Myths of the Borzoi Topline
There has been quite a bit of talk in recent years about the topline of the borzoi. Many people have strongly held opinions about where the highest point of the topline should be. The traditional view is that the highest point is just above the last rib. More recently some have expressed the opinion that both the highest point and the beginning of the rise should be further back. Many of these opinions demonstrate a lack of knowledge of canine anatomy; certainly they demonstrate that people are not looking very closely at their own dogs!
ALL borzoi have the beginning of the rise and the highest point of the rise at the same anatomical location! The rise begins with the 12th thoracic vertebra and reaches its highest point at the 2nd to 3rd lumbar vertebra just above the last rib. Now the highest point of the topline can vary with the horizon depending on the rest of the dog's conformation, but it never varies relative to the spine itself.
The following three photographs are of an out of coat borzoi bitch. What little coat she has is slicked down with hair spray, so the outline seen is not distorted by grooming. "White-out" has been used to mark (front to back) 1] the level of thoracic vertebra 11, 2] the 13th rib, 3] the iliac crest (front -most edge of the pelvis).
Photo A is of the bitch standing on level ground with forelegs and hocks perpendicular. Her withers and iliac crest are at the same balanced level. Notice that the highest point of the topline is right over the last rib.
Photo B is the same bitch in the same position, only her front feet are on a 3/4 inch board. Now that her front is higher than her rear, the high point of her topline appears to have moved forward!! Look again- turn the photo slightly- the high point hasn't changed relative to the spine itself -it has only changed relative to the background. This would be the appearance of a borzoi with a normal spine who is higher in the front than the rear.
Photo C is the same bitch in the same position, only her rear feet are on a 3/4 inch board. Now her rear is higher than her front and the high point appears to have moved backwards!! Again the dog and the spine haven't changed - only the appearance relative to the background. This would be the appearance of a borzoi with a normal spine that is higher in the rear than the front.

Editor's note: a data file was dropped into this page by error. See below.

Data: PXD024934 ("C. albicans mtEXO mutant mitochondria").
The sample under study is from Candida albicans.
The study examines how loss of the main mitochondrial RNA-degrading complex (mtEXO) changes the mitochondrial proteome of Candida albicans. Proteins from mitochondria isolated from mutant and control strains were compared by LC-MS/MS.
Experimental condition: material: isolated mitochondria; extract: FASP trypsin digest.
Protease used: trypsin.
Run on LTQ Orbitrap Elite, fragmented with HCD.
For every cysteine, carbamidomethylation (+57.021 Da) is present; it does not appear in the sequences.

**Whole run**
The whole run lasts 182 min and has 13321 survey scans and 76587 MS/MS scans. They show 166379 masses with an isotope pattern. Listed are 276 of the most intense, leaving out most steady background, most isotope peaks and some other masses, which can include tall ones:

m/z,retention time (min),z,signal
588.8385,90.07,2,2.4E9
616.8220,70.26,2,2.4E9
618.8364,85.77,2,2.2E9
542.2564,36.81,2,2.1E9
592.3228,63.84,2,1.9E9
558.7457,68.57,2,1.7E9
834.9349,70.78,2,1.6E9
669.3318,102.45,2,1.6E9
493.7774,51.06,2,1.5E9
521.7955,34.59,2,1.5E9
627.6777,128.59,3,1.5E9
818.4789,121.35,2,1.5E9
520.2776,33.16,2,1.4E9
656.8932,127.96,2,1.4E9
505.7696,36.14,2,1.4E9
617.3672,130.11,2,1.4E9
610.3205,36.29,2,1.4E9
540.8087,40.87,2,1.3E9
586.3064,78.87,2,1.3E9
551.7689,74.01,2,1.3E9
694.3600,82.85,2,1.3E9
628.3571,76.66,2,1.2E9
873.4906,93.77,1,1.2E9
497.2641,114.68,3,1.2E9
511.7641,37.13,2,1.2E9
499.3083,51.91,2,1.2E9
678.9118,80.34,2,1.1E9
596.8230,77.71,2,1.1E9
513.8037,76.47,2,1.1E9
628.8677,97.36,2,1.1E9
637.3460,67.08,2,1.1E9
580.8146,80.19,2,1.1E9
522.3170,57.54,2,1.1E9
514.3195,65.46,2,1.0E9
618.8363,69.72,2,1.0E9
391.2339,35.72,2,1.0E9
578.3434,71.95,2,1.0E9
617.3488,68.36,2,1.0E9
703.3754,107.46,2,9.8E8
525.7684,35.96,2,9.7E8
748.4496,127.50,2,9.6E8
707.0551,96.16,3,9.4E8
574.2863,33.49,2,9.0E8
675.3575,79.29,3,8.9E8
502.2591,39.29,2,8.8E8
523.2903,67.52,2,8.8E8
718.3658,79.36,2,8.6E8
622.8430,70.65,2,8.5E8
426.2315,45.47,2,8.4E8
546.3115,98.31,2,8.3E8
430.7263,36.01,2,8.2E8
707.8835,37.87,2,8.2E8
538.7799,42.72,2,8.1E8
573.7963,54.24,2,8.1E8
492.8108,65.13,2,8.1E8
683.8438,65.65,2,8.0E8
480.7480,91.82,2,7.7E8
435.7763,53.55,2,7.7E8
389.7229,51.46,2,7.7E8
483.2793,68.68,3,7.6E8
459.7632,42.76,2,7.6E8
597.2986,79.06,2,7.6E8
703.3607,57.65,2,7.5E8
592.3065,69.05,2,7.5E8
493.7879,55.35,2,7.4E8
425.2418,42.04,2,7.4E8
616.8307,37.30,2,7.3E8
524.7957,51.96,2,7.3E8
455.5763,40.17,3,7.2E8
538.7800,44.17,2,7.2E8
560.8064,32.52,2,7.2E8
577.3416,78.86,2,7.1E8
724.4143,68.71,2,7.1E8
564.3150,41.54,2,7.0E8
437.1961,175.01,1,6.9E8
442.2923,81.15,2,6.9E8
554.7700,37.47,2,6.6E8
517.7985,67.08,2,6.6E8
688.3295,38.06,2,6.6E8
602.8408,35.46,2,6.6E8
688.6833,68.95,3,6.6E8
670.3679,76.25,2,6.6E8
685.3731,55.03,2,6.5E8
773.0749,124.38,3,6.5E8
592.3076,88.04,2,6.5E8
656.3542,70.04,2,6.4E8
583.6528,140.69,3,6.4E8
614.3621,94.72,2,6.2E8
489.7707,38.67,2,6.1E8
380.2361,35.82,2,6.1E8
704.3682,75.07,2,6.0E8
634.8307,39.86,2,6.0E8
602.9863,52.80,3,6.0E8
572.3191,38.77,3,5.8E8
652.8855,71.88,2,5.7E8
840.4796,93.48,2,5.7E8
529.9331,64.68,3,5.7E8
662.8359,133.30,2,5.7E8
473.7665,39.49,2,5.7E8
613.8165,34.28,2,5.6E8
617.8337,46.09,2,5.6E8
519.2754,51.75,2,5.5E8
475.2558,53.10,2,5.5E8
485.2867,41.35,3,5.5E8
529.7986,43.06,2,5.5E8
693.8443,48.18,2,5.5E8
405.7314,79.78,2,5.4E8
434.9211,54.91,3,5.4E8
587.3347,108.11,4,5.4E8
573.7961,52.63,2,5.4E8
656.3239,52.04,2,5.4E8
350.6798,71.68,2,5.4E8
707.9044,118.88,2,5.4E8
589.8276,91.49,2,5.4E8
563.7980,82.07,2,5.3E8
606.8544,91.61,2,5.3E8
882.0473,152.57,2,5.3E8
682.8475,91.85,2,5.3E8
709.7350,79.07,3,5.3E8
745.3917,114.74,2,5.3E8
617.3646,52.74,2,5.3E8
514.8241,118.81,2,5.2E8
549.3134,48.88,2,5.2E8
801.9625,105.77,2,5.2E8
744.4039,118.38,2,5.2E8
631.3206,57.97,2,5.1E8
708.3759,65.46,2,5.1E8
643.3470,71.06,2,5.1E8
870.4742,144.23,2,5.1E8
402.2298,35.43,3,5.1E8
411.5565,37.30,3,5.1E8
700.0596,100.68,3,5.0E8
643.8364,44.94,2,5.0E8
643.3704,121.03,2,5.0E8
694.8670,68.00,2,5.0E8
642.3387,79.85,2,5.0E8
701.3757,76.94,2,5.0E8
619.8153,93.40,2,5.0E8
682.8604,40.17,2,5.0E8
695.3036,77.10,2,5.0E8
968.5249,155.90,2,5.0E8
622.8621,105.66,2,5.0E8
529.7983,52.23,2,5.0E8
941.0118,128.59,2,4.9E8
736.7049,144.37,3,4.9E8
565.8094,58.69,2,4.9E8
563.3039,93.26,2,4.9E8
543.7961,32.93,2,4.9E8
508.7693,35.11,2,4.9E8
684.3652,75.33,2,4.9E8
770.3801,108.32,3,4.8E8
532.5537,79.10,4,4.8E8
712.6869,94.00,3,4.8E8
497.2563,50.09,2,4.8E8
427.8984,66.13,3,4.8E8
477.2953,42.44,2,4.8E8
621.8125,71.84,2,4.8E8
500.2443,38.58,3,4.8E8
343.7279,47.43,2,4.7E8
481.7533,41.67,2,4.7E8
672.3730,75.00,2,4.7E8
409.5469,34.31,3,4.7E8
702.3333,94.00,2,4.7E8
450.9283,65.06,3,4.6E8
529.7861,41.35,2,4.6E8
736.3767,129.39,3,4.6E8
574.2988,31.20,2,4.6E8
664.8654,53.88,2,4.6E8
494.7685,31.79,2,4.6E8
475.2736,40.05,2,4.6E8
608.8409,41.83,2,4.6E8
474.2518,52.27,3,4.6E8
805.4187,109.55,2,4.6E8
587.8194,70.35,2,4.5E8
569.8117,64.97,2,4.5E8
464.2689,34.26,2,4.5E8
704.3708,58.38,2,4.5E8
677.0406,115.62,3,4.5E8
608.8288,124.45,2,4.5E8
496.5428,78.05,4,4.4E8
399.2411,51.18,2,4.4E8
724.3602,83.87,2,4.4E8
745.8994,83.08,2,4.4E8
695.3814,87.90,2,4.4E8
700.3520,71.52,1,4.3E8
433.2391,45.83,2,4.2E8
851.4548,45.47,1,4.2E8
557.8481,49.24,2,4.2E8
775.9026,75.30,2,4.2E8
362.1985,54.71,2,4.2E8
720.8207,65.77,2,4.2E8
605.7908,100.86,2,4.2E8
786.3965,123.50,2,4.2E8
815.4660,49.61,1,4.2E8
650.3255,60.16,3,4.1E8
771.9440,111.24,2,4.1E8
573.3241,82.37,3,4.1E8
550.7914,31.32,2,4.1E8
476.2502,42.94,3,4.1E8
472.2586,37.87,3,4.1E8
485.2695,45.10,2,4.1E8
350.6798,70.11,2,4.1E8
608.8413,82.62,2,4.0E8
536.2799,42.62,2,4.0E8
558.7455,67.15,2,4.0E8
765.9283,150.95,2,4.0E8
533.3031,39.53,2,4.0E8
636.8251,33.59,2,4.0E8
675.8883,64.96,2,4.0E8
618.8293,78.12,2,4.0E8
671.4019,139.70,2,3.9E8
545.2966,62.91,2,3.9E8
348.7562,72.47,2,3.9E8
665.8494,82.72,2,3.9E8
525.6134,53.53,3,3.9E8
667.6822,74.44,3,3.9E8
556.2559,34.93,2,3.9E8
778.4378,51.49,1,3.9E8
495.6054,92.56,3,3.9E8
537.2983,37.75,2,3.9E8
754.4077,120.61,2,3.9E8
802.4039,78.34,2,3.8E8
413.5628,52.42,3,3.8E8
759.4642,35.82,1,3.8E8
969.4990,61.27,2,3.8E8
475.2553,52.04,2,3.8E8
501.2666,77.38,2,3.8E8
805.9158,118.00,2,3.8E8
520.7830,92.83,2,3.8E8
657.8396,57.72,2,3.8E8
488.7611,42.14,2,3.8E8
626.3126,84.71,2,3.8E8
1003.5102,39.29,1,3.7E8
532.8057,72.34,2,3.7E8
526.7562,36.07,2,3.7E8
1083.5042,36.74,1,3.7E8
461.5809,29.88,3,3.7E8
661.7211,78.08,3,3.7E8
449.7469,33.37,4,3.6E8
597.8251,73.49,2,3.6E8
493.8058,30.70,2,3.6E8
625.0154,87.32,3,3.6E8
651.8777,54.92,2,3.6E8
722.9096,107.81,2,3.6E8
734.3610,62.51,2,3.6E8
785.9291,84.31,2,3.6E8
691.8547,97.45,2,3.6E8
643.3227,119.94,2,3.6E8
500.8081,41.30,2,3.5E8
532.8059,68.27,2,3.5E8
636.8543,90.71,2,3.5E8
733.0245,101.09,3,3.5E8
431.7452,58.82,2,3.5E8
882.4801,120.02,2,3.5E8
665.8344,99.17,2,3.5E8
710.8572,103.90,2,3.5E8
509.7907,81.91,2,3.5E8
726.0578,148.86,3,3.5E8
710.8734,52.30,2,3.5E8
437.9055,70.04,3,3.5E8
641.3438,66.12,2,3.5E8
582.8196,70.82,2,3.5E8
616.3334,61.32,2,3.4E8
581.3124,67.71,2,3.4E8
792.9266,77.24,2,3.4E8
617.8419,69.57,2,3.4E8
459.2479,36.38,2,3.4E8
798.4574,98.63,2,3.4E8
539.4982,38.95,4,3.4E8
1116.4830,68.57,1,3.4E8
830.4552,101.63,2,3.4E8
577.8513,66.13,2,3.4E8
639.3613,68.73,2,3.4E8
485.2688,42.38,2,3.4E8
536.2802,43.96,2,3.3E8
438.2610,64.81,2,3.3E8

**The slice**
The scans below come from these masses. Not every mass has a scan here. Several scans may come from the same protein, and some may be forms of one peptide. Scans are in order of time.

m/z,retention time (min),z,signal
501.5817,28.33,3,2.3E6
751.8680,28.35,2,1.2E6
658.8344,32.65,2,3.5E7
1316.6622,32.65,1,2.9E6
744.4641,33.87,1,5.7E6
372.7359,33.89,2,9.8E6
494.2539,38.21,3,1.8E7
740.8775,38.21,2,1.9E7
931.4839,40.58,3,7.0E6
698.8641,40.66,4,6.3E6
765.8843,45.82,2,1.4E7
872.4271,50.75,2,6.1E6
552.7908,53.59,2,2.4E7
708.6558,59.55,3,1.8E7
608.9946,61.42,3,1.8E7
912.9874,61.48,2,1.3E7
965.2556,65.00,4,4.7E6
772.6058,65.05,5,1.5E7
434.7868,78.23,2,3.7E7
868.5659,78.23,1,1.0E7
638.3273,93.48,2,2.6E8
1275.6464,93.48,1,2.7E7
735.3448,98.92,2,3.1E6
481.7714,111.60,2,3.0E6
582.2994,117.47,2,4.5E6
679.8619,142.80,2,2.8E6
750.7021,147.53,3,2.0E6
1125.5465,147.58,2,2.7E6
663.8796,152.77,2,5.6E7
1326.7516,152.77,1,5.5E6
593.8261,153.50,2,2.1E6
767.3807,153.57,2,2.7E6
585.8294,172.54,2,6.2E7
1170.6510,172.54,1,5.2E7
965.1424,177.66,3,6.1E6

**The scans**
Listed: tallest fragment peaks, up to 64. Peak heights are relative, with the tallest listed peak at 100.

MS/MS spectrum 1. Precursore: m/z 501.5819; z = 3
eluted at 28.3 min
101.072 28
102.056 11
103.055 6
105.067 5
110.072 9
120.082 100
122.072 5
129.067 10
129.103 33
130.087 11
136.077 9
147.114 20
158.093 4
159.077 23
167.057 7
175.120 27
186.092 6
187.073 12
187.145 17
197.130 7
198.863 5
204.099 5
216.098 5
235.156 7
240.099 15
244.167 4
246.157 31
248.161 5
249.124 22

But please don't take my word for it!! Try this at home with your own hounds. (Although I would avoid using Whiteout it doesn't wash out as easily as I'd hoped.)
The following section is a mini course in canine anatomy of the thoracic and lumbar spine. The sketch provided is of a skeleton of a dog - just your basic dog, not a sighthound specifically.
|a - anticlinal vertebra
The spine is made up of small bone segments called vertebrae. Each vertebra is attached to other bones through joints. The joints allow the bones to move in specific fashions as dictated by the type of joint and the muscles attached .The vertebrae are divided into 5 groups:
-7 cervical (neck) vertebrae
-13 thoracic (chest) vertebrae - each thoracic vertebra is connected to a rib on each side.
-7 lumbar vertebrae
-3 (fused) sacral vertebrae (joins the spine to the pelvis)
-20 to 24 caudal (tail) vertebrae
Notice on the skeleton that the thoracic and lumbar vertebrae have long processes sticking up. The tops of these processes are the bones you feel under the skin along the back of your dog. The main body of these vertebra are hidden under layers of muscle. It is these spinous processes and their relative height and position to each other that controls the "topline".